Terragen Mars: Valles Marineris

Welcome to Terragen Mars: Valles Marineris — the first installment of some visual explorations using Terragen for Mac OS X I hope to continue are time permits. Now on with the show!

Valles Marineris is a vast canyon system that runs along the Martian equator just east of the Tharsis region. As the largest canyon in the Solar System, it extends over 3,000 kilometers, spans as much as 600 kilometers across and is as much as 8 kilometers deep — 6 to 7 times deeper than the Grand Canyon. Spanning about 20 percent (1/5) of the circumference of the Mars, Valles Marineris is big enough to stretch across the entire continental United States.

The region was first discovered in 1971 by the spacecraft, Mariner 9. The first obiter to successfully reach Mars, it returned more than 7,329 images providing the first global mapping of the planet. After discovering the canyon system, mission scientists decided to name it after this spacecraft… Valles Marineris (Valley of Mariner). The origin of the canyon remains unknown, however most researchers agree that it began as is a tectonic fissure in the Martian crust. Forming as the planet cooled and affected by the rising crust in the Tharsis region to the west, it was subsequently widened by erosion. Near the eastern flanks of the rift there appear to be some channels that may have been formed by water.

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The above mosaic was created from 102 images of Mars taken by Viking orbiters in the 1970s. This view is similar to that which one would see from a spacecraft about 2,500 kilometers above the surface of the planet. Image Processing by Jody Swann/Tammy Becker/Alfred McEwen, using the PICS (Planetary Image Cartography System) image processing system developed at the U.S. Geological Survey in Flagstaff, Arizona.

Below are a number of renders I did of the central Valles Marineris region using Terragen. To calculate the surface topography I used a bump map of the surface of Mars obtained from Space-Graphics.com and overlaid the render with a shaded color image of the same area. The altitude of the camera was approximated by considering the scale of the image combined with the known maximum and minimum heights of the topography.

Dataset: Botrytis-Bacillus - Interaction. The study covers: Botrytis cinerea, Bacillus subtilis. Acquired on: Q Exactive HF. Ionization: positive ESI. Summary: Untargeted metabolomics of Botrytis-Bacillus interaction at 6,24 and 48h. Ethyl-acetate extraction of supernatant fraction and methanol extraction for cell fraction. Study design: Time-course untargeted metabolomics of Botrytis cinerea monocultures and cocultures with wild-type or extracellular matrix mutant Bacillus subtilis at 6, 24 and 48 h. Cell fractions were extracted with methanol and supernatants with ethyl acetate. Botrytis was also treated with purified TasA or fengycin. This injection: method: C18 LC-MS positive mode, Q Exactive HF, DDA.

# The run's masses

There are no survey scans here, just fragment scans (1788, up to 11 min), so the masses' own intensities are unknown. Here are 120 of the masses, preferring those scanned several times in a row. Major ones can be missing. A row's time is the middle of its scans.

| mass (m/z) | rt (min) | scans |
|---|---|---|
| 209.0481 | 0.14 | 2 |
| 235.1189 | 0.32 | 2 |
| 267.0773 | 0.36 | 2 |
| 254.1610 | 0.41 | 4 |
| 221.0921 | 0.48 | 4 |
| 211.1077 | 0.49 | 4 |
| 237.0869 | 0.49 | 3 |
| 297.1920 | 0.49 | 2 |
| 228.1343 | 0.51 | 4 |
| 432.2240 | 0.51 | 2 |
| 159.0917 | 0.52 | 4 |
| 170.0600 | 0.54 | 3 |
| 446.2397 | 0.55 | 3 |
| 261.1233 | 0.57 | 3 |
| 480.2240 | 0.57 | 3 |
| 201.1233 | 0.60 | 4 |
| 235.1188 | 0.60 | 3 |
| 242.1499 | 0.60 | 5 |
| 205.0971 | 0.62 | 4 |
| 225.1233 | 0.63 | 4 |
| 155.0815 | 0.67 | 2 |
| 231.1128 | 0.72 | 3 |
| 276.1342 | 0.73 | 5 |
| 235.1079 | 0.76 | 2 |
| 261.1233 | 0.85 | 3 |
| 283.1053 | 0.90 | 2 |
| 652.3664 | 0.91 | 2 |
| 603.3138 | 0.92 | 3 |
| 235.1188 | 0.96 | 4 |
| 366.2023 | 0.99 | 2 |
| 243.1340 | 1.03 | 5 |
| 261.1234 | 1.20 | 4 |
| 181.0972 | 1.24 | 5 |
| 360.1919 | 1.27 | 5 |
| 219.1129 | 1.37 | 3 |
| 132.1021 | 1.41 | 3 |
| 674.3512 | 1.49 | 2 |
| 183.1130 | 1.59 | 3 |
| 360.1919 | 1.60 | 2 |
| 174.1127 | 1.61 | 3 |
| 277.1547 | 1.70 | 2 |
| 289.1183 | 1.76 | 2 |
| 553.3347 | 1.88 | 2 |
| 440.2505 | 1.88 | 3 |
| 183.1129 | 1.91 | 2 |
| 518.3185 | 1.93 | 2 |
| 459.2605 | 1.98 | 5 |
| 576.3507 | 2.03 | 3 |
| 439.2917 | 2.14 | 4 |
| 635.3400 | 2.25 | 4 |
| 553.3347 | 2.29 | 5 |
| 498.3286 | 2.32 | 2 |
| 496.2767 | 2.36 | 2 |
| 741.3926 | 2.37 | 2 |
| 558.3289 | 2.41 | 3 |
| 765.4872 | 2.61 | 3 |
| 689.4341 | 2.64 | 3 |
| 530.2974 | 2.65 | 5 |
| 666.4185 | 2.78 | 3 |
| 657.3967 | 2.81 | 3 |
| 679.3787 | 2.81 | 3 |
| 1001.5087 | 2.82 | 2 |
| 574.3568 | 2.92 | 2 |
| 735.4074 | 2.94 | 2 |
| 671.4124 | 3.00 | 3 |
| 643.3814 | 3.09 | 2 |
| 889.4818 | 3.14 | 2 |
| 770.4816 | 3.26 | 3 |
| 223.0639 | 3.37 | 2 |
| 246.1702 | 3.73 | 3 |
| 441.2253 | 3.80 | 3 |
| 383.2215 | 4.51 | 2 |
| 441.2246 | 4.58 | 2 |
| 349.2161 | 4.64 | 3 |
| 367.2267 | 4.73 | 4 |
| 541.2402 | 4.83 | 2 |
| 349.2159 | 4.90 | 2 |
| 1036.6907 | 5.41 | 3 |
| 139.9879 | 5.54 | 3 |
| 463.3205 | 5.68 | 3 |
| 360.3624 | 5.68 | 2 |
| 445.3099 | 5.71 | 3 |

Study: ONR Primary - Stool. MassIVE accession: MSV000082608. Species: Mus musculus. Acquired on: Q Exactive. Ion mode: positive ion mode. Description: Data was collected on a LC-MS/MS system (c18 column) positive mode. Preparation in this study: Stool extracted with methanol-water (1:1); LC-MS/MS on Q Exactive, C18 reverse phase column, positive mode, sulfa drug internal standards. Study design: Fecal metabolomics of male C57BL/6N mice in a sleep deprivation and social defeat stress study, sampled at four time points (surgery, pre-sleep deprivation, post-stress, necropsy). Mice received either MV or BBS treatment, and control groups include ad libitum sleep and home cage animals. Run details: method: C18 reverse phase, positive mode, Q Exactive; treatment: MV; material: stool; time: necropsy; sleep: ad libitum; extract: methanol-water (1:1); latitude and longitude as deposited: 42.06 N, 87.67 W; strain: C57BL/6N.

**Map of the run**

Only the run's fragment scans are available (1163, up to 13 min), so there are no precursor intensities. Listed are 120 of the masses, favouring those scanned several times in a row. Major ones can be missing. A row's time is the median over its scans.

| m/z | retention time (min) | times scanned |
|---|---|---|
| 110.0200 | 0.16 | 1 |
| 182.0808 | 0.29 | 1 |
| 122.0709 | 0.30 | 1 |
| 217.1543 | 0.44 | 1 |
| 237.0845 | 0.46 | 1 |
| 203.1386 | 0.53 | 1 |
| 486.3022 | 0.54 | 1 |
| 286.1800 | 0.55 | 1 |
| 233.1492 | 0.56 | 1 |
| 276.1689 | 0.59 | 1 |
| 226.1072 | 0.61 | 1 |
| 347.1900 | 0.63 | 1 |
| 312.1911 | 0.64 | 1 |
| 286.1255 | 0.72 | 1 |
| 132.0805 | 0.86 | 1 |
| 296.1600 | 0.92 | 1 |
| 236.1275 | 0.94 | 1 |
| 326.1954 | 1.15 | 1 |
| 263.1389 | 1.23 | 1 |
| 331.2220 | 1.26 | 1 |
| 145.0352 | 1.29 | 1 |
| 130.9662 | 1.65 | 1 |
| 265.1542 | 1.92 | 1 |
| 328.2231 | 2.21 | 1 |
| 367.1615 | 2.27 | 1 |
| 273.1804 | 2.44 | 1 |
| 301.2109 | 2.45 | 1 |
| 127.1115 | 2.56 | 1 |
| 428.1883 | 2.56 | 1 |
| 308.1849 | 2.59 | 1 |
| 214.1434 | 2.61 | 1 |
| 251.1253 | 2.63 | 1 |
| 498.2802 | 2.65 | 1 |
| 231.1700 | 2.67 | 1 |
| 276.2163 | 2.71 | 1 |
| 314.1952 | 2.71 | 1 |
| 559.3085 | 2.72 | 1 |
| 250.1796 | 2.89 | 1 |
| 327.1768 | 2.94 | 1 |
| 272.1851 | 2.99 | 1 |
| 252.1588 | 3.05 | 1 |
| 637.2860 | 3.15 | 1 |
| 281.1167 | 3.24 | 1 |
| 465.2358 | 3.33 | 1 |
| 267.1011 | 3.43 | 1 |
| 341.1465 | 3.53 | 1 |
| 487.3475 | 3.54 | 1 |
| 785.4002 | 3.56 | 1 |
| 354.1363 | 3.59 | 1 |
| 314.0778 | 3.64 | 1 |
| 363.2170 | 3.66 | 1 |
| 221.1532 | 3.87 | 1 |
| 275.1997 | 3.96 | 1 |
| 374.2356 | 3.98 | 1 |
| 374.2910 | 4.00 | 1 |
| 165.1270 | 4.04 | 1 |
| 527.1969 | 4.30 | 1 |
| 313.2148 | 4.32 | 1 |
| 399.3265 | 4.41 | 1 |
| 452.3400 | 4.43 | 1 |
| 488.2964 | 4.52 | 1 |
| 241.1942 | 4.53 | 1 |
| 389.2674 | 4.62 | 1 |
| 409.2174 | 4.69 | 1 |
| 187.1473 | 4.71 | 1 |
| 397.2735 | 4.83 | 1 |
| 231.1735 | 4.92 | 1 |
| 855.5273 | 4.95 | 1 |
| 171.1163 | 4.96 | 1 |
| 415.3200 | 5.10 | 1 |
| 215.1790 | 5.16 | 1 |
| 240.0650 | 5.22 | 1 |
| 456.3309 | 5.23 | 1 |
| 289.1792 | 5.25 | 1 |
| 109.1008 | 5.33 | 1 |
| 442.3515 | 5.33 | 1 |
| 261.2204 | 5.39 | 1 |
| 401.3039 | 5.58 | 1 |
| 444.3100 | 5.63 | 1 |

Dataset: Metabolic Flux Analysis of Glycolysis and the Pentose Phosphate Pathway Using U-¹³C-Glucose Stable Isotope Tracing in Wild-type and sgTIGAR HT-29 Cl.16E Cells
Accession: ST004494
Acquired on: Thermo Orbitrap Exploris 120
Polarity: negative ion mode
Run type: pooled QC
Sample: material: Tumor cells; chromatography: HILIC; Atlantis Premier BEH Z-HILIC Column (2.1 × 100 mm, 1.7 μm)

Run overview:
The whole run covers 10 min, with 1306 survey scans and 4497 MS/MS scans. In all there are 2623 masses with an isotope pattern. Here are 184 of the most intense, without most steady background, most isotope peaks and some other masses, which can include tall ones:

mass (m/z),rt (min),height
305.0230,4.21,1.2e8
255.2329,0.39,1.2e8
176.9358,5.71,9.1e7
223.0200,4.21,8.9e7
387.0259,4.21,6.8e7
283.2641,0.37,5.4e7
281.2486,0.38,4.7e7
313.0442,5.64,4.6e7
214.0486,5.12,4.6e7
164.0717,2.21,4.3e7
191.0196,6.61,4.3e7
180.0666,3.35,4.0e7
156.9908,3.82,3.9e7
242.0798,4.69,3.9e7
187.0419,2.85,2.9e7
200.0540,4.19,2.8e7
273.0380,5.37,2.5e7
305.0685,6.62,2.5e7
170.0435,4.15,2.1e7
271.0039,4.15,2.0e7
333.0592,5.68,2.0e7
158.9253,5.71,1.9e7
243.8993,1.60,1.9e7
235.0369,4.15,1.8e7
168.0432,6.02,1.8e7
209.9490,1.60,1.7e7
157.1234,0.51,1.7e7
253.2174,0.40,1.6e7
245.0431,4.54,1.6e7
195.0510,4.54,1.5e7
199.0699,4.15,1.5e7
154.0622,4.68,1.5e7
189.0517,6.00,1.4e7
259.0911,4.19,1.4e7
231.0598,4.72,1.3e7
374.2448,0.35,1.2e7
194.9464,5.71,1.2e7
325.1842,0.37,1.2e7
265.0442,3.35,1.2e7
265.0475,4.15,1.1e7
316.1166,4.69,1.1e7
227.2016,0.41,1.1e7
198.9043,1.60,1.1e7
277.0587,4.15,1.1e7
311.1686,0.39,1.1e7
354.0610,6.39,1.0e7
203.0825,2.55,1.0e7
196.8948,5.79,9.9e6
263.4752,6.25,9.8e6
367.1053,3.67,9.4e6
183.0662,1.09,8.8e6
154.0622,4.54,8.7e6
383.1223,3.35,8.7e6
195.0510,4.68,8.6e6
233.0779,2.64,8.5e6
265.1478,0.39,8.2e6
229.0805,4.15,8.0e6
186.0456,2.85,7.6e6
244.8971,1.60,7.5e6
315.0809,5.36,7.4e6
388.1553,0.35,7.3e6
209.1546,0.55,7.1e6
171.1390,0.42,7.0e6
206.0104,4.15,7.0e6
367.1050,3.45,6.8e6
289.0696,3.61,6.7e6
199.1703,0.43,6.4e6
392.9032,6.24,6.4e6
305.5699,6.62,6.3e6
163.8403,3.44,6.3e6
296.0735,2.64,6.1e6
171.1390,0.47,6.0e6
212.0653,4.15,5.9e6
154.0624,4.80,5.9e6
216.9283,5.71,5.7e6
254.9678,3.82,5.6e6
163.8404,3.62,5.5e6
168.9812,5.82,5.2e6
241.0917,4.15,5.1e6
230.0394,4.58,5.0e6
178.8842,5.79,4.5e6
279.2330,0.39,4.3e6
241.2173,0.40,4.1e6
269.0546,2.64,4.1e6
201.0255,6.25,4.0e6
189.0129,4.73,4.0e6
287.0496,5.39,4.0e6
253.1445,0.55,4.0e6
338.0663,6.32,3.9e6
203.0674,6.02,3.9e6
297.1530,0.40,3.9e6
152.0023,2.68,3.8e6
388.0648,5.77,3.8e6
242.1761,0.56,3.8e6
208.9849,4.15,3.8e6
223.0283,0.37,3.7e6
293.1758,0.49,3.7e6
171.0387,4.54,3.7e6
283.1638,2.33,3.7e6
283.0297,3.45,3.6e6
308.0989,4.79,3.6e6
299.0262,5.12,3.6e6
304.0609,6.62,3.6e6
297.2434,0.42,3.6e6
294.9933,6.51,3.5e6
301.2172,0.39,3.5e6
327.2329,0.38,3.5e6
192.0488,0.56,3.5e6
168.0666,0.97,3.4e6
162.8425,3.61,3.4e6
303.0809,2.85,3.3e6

All of my renders here are vertically stretched by 133% to enhance the “majesty” of the region and should only be used for “gee whiz” purposes. Although, after examining the completed renders (with the exaggerated heights) it seems to me as if there may have been some type of liquid shaping of the entire region north the canyon… particularly in the second render from the NNW.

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Lastly, I created a Quicktime VR scene of the area from a position approximately 120 km above Melas Chasma – the large central area of the Valles Marineris canyon system.

Click here to open the QTVR scene of Valles Marineris in a new window

You’ll need Apple – QuickTime to view the file.

Enjoy! Any requests on where we explore next?

Ah the skies are clearing here and hopefully I’ll get the scope back outside in the next day or two.

7 thoughts on “Terragen Mars: Valles Marineris”

  1. Awesome idea! After countless hours of scouring the net to find data in a format I could use, I spent about 4 hours tweaking this out… and after taking a break I see even now a bunch of stuff I need to fix.

    sneak peek for Ian! 🙂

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    It’s a start anyway.

    I came across a fella by the name of Paul Bourke at the Centre for Astrophysics and Supercomputing at Swinburne University of Technology in Melbourne Australia. He’s already done a lot of the work in converting Mars Orbiter Laser Altimeter (MOLA) data to usable elevation maps. He’s offered to make them available to me.

  2. about that trench and what caused it.
    i think it was caused by a meteor that hit at the right angle, grazing the planet and shooting back into space. this caused the planet to go into a wild spin. that basically threw everything off the planet that wasn’t attached
    far fetched but i think it is what killed the planet. i even think it caused the huge volcano on the other side

  3. The N polar ice cap of Mars has a name or two.
    The White Island. Sweta Dvipa. Ush Hendeva.
    It once stood in the middle of the Vourukasha
    Sea. Read “Valley of Eden” by A. Austin, BRP,
    from Amazon.com and then you will understand
    the implications.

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